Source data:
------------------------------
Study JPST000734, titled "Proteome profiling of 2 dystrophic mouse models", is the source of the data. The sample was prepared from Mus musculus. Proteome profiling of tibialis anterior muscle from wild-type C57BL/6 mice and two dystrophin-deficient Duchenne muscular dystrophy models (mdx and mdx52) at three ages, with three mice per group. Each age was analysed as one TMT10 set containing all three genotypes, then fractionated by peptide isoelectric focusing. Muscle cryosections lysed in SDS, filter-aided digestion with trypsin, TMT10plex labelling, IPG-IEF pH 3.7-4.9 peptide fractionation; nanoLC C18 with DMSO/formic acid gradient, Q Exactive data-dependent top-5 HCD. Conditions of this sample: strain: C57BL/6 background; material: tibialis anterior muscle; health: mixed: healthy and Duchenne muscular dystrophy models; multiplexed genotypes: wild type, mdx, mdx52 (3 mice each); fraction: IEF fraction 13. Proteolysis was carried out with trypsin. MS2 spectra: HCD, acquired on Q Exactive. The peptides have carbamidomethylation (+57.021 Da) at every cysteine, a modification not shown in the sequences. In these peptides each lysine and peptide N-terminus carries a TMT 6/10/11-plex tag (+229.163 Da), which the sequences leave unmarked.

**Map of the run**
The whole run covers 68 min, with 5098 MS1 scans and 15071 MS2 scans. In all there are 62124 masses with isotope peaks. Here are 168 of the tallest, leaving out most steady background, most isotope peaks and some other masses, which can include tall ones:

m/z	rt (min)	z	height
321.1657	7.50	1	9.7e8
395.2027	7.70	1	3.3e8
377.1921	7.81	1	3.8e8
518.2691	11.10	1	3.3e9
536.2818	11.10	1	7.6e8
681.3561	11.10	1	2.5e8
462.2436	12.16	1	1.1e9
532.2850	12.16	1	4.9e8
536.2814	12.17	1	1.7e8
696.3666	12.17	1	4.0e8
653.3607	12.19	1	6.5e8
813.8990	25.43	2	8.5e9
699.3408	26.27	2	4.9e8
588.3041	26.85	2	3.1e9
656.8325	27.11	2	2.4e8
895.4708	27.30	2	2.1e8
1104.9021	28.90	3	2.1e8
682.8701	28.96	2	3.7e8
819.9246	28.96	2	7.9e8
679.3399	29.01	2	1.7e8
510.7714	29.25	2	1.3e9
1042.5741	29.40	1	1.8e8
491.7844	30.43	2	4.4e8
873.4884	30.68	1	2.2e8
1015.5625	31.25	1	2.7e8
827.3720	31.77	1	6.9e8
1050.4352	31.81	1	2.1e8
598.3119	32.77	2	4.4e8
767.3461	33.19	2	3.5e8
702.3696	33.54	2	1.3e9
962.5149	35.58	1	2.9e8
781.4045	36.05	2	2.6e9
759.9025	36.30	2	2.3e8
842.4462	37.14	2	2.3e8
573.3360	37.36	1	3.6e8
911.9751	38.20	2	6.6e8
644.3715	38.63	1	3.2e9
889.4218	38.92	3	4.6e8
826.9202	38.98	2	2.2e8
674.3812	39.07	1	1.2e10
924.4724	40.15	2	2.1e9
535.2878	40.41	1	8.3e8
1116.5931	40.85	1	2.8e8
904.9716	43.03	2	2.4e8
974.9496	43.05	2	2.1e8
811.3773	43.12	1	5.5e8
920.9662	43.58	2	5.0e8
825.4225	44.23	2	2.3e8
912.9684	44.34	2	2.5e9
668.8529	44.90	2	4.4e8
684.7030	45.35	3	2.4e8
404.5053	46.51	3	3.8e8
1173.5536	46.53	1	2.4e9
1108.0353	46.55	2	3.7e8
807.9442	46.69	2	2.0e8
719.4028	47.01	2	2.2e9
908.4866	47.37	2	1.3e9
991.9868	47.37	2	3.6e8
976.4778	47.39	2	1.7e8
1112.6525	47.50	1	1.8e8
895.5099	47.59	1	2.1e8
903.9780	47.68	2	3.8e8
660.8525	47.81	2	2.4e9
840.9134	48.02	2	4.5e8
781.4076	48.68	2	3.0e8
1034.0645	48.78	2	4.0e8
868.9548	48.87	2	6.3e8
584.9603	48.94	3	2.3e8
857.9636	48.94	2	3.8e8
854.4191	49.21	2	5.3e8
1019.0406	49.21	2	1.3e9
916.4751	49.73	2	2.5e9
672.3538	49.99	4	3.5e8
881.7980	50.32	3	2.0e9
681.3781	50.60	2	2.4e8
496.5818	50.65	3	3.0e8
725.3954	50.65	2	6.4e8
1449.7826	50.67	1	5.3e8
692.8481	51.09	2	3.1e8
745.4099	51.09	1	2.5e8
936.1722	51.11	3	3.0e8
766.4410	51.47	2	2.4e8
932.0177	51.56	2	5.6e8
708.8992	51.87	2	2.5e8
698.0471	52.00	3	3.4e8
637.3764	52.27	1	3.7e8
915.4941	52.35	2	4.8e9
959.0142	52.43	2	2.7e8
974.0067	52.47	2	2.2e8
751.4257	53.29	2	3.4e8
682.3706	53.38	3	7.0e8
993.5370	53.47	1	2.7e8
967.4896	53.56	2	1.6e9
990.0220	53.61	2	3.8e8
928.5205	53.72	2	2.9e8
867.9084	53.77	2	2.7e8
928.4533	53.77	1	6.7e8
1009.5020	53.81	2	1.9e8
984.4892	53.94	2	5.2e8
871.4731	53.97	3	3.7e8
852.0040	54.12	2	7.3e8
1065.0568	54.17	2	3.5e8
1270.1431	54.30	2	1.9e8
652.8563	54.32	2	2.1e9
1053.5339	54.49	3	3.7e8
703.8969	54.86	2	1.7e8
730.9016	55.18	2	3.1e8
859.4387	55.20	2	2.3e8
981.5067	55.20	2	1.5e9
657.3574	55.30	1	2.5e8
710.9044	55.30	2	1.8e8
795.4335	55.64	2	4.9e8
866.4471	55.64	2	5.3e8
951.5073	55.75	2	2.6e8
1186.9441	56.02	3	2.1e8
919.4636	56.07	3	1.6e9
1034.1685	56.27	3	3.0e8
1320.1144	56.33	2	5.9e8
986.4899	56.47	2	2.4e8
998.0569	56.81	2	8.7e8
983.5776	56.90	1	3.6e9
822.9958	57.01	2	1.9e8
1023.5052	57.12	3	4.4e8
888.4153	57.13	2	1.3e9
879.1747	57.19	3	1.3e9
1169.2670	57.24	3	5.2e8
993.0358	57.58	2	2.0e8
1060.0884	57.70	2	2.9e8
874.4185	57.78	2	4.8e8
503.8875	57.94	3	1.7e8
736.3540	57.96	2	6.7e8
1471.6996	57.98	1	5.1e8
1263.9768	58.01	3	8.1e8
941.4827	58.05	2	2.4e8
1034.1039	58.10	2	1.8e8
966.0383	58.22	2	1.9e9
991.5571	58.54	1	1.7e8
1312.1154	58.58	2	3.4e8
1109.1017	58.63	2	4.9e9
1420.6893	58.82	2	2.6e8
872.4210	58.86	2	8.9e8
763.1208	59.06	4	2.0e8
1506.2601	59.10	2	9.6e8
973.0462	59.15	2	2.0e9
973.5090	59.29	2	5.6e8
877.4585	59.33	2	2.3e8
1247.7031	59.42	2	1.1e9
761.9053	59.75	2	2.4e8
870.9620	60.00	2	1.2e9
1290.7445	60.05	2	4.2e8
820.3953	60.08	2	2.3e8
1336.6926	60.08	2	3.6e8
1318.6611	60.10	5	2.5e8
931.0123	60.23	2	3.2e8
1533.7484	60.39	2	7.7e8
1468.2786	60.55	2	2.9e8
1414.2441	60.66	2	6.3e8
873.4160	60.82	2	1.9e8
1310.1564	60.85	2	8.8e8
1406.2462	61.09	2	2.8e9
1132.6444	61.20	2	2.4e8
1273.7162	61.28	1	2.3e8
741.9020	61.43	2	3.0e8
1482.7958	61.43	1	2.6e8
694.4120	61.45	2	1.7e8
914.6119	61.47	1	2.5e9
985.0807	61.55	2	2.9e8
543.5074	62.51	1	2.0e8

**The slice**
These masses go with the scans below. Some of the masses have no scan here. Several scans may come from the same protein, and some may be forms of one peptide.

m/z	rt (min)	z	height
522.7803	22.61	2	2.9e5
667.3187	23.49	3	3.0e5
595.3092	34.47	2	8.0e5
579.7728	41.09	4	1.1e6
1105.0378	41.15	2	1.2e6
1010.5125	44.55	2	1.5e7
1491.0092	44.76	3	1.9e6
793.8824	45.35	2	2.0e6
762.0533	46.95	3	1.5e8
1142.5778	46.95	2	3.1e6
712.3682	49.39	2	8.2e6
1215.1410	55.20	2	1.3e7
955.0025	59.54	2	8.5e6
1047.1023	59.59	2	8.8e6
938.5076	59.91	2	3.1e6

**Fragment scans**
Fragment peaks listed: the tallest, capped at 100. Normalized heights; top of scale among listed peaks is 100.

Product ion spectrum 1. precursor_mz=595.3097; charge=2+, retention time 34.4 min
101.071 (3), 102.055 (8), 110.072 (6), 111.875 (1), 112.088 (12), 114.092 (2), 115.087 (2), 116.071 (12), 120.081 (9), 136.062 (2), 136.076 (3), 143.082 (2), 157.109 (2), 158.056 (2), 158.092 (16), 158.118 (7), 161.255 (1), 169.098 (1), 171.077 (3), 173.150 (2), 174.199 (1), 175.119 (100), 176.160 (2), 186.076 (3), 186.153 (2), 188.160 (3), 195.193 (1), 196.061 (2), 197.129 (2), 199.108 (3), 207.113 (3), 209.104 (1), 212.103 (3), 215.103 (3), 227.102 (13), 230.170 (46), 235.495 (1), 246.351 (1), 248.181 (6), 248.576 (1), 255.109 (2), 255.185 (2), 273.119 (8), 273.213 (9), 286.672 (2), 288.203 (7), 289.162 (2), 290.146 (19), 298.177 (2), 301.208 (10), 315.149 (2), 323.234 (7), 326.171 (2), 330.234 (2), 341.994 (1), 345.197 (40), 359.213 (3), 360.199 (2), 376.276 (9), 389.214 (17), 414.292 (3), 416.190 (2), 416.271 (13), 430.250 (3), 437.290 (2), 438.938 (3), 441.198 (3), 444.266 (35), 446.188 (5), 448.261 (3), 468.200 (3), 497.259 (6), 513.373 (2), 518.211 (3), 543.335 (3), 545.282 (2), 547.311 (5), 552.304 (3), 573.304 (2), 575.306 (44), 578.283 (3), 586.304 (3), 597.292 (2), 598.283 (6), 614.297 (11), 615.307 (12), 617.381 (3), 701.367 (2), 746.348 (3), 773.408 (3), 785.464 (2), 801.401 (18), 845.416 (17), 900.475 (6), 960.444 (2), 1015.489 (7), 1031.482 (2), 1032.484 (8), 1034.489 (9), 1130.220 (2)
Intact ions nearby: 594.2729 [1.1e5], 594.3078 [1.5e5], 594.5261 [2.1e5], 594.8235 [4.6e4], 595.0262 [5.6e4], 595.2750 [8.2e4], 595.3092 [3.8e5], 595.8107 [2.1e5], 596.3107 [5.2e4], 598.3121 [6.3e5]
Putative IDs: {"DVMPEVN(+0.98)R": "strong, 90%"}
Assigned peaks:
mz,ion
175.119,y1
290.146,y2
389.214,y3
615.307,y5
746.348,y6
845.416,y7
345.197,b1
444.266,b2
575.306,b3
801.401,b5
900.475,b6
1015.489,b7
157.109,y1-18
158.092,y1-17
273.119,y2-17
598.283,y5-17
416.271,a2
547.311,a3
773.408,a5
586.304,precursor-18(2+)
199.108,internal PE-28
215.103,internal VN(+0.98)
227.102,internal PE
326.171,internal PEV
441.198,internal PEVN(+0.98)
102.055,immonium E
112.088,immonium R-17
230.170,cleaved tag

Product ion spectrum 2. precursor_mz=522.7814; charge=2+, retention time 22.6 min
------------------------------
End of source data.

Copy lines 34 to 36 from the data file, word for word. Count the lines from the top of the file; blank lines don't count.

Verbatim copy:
702.3696	33.54	2	1.3e9
962.5149	35.58	1	2.9e8
781.4045	36.05	2	2.6e9